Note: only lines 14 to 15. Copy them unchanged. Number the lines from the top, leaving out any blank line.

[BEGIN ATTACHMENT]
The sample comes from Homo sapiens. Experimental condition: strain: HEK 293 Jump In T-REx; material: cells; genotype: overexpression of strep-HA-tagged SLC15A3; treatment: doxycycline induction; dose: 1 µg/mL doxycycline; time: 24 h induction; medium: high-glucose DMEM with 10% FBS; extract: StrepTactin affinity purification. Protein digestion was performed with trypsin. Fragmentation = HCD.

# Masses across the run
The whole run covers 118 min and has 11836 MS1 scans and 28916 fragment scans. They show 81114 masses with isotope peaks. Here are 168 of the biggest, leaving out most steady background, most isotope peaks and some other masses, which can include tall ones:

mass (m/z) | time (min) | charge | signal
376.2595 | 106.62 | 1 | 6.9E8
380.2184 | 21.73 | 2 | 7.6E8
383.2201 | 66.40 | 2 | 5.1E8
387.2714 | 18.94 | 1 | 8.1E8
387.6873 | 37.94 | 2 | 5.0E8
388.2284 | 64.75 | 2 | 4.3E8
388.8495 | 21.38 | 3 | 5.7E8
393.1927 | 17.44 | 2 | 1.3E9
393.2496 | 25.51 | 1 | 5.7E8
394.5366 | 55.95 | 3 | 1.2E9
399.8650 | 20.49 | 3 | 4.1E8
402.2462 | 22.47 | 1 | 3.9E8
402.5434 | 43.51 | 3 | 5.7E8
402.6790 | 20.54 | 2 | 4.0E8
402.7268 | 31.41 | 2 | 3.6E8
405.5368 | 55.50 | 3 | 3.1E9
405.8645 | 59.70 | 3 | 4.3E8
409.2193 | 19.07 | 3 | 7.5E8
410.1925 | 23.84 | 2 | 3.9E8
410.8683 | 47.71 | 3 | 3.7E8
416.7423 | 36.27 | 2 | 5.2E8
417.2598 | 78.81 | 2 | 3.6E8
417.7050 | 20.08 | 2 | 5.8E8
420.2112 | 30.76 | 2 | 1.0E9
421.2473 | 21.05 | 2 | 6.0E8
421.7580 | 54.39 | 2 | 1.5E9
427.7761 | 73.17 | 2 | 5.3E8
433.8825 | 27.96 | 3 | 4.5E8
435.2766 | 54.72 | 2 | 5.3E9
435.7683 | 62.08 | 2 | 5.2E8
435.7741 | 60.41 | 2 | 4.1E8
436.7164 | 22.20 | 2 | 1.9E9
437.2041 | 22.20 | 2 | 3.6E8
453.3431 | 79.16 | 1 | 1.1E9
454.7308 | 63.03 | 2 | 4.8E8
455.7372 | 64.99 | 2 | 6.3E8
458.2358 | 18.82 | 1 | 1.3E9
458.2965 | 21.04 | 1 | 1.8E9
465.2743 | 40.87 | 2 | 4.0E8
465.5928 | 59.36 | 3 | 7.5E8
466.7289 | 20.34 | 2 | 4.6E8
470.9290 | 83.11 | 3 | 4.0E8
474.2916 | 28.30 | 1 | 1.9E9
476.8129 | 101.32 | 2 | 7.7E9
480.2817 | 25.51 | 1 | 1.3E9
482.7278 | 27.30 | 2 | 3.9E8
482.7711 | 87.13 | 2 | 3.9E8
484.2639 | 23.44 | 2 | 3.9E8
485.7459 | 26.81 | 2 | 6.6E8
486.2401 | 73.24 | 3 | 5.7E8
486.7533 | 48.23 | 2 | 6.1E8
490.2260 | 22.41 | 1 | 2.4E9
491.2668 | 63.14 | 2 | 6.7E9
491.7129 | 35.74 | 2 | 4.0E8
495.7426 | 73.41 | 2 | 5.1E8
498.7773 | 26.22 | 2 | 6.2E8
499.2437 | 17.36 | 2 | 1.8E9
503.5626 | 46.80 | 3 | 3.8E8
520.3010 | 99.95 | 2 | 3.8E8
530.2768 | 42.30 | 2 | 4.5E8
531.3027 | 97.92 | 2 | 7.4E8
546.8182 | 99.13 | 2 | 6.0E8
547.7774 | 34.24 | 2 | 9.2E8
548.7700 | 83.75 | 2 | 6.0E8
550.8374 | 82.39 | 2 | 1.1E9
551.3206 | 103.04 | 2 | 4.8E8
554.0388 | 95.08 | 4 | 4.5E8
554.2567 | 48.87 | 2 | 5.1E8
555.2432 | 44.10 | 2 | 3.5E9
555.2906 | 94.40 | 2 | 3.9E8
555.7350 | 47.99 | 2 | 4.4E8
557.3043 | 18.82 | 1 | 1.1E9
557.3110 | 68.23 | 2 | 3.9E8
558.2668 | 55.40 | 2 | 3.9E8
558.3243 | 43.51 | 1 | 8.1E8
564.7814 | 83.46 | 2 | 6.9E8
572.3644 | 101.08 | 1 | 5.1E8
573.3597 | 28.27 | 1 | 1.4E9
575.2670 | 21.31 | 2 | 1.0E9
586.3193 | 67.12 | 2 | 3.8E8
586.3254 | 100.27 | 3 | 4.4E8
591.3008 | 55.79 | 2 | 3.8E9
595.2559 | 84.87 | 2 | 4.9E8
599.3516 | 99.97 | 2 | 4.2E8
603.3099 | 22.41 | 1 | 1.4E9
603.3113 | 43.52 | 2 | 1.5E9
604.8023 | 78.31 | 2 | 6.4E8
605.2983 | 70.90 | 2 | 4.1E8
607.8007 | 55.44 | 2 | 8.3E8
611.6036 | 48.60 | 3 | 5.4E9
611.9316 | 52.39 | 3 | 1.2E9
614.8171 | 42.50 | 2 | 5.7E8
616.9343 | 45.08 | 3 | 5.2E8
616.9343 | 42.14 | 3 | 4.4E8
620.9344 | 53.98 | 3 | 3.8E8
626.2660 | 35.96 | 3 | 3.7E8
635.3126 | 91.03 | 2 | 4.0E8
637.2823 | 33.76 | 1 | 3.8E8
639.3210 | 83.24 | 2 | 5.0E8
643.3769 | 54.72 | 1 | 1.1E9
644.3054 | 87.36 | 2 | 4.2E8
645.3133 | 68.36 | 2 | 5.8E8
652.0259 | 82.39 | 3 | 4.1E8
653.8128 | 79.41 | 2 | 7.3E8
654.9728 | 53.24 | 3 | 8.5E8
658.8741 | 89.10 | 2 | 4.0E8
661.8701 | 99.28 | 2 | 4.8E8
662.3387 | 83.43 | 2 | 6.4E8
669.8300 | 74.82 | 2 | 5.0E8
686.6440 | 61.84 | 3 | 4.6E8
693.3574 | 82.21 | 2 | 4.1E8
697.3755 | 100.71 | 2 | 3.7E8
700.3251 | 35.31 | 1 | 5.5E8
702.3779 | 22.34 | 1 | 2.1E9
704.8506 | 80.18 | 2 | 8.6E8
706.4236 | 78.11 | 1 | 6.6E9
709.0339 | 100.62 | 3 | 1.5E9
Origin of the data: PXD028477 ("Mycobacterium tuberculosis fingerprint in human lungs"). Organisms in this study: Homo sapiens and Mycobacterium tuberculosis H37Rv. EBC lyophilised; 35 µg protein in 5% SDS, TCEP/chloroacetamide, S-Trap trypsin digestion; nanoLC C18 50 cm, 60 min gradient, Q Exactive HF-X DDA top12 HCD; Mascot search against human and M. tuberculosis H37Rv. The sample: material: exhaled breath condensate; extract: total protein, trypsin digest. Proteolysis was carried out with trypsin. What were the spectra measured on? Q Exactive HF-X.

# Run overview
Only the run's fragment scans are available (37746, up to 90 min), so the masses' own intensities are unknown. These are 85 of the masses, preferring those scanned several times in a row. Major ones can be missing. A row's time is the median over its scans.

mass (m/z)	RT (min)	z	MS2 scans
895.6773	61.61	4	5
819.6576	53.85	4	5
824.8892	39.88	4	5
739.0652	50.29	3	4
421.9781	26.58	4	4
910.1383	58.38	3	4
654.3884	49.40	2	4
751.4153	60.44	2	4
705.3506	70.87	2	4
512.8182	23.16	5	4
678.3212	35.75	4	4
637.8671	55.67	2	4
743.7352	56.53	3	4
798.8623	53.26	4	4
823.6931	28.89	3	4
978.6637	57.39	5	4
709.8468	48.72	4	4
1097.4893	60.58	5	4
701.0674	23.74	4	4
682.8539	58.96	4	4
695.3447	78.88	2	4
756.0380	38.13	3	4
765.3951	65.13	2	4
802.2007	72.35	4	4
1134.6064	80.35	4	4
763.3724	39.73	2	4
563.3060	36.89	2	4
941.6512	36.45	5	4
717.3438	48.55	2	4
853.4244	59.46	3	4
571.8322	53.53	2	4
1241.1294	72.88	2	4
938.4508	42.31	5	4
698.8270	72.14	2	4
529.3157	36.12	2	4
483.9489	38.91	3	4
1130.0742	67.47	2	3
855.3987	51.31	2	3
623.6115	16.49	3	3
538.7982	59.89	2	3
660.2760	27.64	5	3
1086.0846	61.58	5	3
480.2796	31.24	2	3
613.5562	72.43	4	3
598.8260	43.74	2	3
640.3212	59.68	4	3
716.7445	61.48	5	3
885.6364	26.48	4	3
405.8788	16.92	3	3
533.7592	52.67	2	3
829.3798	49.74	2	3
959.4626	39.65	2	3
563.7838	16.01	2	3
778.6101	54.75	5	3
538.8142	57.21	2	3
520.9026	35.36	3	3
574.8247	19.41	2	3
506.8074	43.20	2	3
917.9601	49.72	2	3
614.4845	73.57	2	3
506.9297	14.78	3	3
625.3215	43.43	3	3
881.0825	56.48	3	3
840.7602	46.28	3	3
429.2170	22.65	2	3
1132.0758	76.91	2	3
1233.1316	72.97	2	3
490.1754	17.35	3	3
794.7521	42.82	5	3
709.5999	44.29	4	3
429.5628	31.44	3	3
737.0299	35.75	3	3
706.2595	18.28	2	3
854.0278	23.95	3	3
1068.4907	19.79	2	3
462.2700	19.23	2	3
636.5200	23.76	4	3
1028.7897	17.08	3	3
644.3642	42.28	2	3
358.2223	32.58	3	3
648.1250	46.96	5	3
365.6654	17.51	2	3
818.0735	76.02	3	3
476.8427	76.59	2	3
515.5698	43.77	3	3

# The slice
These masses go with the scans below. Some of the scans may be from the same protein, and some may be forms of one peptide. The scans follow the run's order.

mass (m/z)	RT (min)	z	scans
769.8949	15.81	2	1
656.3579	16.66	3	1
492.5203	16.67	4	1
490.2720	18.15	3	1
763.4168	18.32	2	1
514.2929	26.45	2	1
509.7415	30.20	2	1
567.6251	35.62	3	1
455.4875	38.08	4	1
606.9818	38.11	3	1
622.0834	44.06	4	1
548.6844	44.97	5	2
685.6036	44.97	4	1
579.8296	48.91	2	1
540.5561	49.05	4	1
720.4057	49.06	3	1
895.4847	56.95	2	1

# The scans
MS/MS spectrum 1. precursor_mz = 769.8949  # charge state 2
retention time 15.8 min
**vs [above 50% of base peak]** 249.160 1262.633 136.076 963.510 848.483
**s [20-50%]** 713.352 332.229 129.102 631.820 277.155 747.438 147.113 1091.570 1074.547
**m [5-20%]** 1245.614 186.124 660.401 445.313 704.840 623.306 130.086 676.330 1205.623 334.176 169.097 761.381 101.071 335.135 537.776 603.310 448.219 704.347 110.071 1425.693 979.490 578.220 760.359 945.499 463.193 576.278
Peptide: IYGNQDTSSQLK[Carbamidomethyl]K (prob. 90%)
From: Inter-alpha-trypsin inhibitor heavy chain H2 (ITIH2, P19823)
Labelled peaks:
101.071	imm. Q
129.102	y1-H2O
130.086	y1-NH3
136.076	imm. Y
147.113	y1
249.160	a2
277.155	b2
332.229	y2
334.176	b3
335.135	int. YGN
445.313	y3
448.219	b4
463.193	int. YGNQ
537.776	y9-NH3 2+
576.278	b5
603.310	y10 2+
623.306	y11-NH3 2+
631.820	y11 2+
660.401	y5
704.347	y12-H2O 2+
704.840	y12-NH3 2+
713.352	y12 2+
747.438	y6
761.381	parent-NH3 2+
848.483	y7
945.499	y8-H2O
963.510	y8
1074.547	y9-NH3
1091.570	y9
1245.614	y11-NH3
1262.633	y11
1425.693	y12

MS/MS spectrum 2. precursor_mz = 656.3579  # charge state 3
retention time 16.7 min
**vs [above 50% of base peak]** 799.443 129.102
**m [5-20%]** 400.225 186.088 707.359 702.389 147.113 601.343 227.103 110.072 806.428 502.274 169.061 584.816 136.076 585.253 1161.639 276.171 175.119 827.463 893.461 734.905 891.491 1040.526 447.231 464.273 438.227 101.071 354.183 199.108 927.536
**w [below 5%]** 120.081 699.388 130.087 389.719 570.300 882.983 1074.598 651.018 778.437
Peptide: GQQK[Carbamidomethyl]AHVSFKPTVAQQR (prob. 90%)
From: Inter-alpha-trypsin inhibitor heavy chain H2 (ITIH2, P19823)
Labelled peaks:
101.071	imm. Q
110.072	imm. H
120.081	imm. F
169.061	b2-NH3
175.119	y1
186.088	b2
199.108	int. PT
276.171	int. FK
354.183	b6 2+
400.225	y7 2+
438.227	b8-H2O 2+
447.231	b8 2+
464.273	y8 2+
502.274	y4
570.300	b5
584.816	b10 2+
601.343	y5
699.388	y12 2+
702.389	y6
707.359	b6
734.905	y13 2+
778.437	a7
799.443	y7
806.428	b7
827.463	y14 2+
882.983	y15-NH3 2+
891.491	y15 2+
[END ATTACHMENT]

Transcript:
394.5366 | 55.95 | 3 | 1.2E9
399.8650 | 20.49 | 3 | 4.1E8